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Intro and objectives

From: Dan Brickley <danbri@danbri.org>
Date: Tue, 26 Oct 2010 14:16:32 +0200
Message-ID: <AANLkTim_003YJmDWRbCpSaKDX6FQ-ON2R-hW7ZJSq2Uy@mail.gmail.com>
To: public-poiwg@w3.org

I'm Dan Brickley, AC Rep for Vrije Universiteit Amsterdam, where I
work on the NoTube project, which is about the collision of Web and
TV, see http://blog.notu.be for more on that. I've been involved in
W3C since 1997 when I showed up as a digital libraries-ish guy, and
got involved in the early W3C metadata project which eventually gave
us RDF, the Semantic Web and Linked Data. For a few years I worked on
the W3C team directing the SWAD-Europe project that helped move RDF
things along (supporting RDFCore WG, SKOS etc.), and at same time
started the informal FOAF project, which is an experiment in using
linked RDF documents to described linked real world entities.

None of which is particularly geo-centric, and maybe that explains my
biases here, so I'll try to make them explicit.

Some working assumptions -

* the big challenge with geo-related data isn't the "geo"-bit, but the
"related" bit. We have mountains of geo standards already, at every
level of detail. And a lot of data, increasingly public.
* the big challenge with standards is knowing when to stop
standardising, and how to let other people's work drop in to fill the
*  whatever we do here will sometimes get used in XML contexts,
sometimes in HTML, sometimes in JSON; we will need some abstraction
across notations, without getting lost in abtraction for its own sake.
* 'augmented reality' isn't a technology as such, but more a slogan
and an inspiration for those of us excited by the idea that
information can be superimposed on everyday life in a variety of ways;
visually, audibly, or even on good old fashioned maps. We will do
things to advance AR, and advance the Web, without having to define
'AR" formally.

On the geo front, I do edit the W3C SWIG RDF 'basic geo' vocabulary,
and was co-organizer of the recent Augmented Reality Developer Camp
here in Amsterdam. But I am more a Web of Data person than a
geo/maps/mobile one. I have a lot of friends in the terribly named
'geowankers' list,
http://geowanking.org/mailman/listinfo/geowanking_geowanking.org and
do my best to keep up with trends. I spend most of my standards time
these days around 'social web' standards, including co-co-chairing the
W3C SocialWeb incubator group, which is just now wrapping up.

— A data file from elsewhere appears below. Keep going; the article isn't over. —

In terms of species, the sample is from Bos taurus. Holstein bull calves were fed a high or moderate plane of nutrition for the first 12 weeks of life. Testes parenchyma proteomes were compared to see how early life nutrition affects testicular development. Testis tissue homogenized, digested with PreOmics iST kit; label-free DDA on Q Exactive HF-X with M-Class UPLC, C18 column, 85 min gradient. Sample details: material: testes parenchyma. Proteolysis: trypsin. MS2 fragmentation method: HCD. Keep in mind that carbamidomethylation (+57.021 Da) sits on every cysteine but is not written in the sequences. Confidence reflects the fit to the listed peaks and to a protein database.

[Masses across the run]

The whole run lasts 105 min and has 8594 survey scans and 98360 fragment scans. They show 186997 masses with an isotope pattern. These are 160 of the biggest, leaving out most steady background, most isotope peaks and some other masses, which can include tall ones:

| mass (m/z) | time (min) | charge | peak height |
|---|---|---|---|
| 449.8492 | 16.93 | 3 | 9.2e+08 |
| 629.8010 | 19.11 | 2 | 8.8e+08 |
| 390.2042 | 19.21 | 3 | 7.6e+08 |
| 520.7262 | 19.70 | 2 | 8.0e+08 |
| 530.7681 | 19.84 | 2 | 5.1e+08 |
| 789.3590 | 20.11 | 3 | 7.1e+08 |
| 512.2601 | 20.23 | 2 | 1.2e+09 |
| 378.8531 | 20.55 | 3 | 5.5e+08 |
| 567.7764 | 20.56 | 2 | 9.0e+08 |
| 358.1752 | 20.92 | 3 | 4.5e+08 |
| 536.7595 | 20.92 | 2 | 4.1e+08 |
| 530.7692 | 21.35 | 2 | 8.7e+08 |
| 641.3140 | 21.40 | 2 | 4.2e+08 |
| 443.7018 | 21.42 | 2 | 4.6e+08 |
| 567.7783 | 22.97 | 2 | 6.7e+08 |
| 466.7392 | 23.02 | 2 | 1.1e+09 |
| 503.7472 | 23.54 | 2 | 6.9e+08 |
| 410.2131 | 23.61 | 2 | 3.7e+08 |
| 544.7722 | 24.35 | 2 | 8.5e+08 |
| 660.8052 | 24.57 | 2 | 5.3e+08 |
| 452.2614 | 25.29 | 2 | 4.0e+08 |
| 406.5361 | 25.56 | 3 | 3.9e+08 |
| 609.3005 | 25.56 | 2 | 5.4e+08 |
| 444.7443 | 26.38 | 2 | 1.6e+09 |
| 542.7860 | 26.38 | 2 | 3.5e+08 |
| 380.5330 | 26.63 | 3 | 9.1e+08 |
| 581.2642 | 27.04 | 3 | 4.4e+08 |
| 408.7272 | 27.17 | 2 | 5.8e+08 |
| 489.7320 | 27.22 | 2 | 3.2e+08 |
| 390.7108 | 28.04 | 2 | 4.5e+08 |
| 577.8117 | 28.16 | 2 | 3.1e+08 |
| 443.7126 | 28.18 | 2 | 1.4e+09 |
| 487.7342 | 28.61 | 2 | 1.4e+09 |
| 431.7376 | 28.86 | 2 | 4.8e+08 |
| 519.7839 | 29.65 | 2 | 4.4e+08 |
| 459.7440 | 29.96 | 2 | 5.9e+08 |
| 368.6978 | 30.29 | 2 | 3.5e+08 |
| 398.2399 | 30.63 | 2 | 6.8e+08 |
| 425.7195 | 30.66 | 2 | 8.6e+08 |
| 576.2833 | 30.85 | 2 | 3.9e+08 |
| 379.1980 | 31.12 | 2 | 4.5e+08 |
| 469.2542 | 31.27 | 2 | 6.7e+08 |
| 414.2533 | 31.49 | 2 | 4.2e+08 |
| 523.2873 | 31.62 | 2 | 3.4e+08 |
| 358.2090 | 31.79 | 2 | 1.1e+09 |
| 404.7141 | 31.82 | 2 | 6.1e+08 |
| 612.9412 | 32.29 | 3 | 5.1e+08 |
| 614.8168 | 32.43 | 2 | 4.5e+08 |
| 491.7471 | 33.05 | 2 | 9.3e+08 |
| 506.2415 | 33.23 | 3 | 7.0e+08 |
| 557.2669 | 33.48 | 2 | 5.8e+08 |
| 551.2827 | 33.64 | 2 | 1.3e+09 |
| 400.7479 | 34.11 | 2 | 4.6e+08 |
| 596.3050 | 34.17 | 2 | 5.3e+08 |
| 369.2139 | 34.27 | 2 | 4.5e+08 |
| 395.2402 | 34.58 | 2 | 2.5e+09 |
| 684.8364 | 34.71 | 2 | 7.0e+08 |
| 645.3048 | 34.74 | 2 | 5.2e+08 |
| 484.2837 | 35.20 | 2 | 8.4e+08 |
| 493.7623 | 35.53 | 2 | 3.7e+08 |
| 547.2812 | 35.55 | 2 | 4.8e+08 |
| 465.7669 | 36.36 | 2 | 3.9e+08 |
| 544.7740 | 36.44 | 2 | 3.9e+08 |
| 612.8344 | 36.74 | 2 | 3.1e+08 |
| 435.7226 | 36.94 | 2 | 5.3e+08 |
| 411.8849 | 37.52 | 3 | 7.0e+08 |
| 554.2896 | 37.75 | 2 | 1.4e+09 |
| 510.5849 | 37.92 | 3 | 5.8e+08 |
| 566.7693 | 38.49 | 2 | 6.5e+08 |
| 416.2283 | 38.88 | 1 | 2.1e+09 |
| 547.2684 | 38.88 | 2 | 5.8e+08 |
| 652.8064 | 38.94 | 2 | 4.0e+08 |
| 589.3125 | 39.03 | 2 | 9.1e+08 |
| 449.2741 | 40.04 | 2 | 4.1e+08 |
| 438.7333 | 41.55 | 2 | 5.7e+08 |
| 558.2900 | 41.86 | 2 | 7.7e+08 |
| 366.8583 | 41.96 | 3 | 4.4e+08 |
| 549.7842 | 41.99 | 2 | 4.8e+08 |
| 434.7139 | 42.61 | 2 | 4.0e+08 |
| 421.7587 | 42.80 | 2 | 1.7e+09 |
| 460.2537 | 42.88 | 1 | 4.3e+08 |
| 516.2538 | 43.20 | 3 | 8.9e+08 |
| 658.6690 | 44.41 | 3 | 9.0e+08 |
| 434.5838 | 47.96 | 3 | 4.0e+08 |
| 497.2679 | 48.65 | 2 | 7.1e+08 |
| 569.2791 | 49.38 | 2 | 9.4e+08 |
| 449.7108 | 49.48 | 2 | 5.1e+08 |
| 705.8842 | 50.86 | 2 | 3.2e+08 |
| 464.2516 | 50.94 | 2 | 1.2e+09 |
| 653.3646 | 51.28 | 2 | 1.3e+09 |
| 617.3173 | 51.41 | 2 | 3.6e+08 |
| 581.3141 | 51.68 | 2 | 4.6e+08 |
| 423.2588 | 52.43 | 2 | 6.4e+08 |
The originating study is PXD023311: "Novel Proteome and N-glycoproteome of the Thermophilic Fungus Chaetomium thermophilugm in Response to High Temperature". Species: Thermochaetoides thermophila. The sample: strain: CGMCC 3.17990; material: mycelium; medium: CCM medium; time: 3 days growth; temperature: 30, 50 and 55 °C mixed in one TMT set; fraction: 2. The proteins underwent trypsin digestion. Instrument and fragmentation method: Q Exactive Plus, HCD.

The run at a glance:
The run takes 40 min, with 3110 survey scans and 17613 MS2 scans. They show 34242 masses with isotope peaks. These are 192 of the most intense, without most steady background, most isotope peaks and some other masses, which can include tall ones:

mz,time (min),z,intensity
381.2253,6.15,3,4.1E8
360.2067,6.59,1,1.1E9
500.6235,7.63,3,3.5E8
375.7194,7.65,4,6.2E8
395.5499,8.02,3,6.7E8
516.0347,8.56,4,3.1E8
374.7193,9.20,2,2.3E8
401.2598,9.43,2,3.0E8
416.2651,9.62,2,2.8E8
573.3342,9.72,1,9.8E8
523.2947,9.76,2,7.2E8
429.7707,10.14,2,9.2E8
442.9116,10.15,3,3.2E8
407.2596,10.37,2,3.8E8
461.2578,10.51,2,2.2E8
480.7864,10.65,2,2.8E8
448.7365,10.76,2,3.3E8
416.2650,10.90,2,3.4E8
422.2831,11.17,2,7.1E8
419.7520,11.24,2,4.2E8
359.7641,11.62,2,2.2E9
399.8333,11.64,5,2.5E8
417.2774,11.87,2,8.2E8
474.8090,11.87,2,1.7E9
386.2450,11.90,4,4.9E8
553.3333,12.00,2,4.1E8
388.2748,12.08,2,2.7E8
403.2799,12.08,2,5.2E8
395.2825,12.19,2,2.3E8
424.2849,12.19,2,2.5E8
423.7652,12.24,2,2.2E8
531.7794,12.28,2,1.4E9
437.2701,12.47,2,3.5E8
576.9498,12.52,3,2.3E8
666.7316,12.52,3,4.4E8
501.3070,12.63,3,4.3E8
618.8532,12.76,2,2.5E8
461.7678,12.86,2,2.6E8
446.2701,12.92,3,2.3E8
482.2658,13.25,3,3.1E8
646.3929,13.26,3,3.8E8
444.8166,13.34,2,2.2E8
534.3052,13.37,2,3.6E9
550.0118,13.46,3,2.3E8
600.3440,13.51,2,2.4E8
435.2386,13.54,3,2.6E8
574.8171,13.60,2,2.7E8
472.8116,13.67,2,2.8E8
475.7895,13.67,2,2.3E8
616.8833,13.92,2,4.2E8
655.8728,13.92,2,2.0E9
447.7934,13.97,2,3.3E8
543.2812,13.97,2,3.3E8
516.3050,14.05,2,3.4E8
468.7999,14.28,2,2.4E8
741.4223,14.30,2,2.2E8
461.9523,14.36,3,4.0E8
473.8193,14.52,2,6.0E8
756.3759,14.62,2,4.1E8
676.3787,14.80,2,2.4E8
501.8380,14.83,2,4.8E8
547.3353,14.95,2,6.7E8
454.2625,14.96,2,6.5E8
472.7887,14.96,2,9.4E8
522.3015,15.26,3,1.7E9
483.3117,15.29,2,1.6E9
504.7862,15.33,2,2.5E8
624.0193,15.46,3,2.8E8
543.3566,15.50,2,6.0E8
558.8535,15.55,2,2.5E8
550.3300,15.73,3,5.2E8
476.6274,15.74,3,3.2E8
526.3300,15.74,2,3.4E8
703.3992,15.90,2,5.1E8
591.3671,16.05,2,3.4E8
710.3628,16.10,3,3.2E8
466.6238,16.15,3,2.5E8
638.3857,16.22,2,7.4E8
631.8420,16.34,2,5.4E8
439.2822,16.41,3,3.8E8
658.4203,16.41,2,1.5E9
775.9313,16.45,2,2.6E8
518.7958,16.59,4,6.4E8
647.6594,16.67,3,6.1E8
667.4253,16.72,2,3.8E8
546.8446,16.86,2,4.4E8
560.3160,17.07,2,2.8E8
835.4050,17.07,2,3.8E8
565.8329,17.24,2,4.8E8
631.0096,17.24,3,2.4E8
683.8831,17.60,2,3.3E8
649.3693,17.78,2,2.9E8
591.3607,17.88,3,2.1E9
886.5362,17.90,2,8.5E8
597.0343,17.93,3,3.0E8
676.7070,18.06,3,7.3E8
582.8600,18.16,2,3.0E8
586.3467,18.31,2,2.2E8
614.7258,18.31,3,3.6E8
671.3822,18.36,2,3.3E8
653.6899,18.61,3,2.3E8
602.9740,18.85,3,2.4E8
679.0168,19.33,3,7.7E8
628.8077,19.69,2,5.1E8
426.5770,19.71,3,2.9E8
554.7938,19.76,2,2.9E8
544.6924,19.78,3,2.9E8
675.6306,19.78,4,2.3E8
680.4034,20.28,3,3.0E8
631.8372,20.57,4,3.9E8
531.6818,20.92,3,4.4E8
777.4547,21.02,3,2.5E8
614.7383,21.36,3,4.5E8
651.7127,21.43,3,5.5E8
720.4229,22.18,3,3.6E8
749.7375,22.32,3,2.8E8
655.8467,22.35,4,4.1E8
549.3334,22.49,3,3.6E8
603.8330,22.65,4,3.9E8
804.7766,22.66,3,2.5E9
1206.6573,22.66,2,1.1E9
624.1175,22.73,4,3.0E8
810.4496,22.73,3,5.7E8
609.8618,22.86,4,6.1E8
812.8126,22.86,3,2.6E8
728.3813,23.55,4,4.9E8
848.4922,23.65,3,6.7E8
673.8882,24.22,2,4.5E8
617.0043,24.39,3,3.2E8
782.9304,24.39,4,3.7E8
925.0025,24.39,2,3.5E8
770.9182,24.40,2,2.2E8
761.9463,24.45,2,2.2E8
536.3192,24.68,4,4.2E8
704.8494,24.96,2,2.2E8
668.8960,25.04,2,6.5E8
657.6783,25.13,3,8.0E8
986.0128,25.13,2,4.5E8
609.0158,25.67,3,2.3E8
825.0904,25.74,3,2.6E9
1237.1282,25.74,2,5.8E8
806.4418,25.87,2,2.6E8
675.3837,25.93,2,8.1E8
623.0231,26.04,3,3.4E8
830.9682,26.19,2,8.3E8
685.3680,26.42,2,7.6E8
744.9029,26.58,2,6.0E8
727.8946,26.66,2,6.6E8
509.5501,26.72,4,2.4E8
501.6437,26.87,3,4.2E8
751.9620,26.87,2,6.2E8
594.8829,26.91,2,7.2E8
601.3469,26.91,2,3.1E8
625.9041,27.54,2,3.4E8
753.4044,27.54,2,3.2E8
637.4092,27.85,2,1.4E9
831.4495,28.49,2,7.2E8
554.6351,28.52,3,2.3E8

I'm happy that this group is beginning from a very basic notion, that
of providing info about 'mere' POIs; this shows respect for the other
large efforts already well underway (GML etc), and a modesty that
means we might actually achieve something in the next few months. In
the pre-WG period I tried to emphasise the difficulty of even defining
a POI, by giving an off-the-top-of-my-head list of potential POI
entities, http://lists.w3.org/Archives/Public/public-poiwg/2010Aug/0031.html
and asking which ones are in scope. Revisiting that, I'm left quite
certain that our most important duty here is to define extensibility
and linkage that connects very basic bits of location data with
arbitrary rich information about the entity that is being located;
from DVDs in a shop to historical figures associated with a gazateer
entry. If we do that, we've done something new, something valuable,
and something that builds on the works of others rather than
re-treading old ground.

I should also mention some related work I'm interested to connect to this WG -

In 2003, several of us in the W3C Semantic Web (RDF) Interest Group
made a very basic schema, essentially lat/long/alt, and bound to
WGS84. This is very minimalist but has found some use within the RDF
datasets out there. If an outcome of these discussions was a proposal
to do anything in that space (including updates/edits/fixes to the
basic schema), I'd be happy to help. http://www.w3.org/2003/01/geo/

All of the above is pretty much my personal perspective. I have many
colleagues working in the W3C standards scene, mostly around cultural
heritage, semantic web, SKOS etc, but a few with much more geo
expertise and background than I have. I'll talk to them and maybe
they'll participate too, otherwise I'll try to proxy for them too.

So, to recap, I hope we can emphasise ways of linking basic POI
descriptions to full machine-friendly info about the POI entity,
regardless of whether it's something to buy, somewhere to eat,
something that happened or something that hasn't happened yet but
might. Such an extensibility framework should use the core technology
of the Web (links between URI-identified things) to offload work from
this group to the rest of the world. If we manage this, we take
pressure off of gazetteers and mappers to say everything about
everything, since filters, searches and other info navigation tasks
will be able to exploit external linked data as well as the core POI


Received on Tuesday, 26 October 2010 12:17:07 UTC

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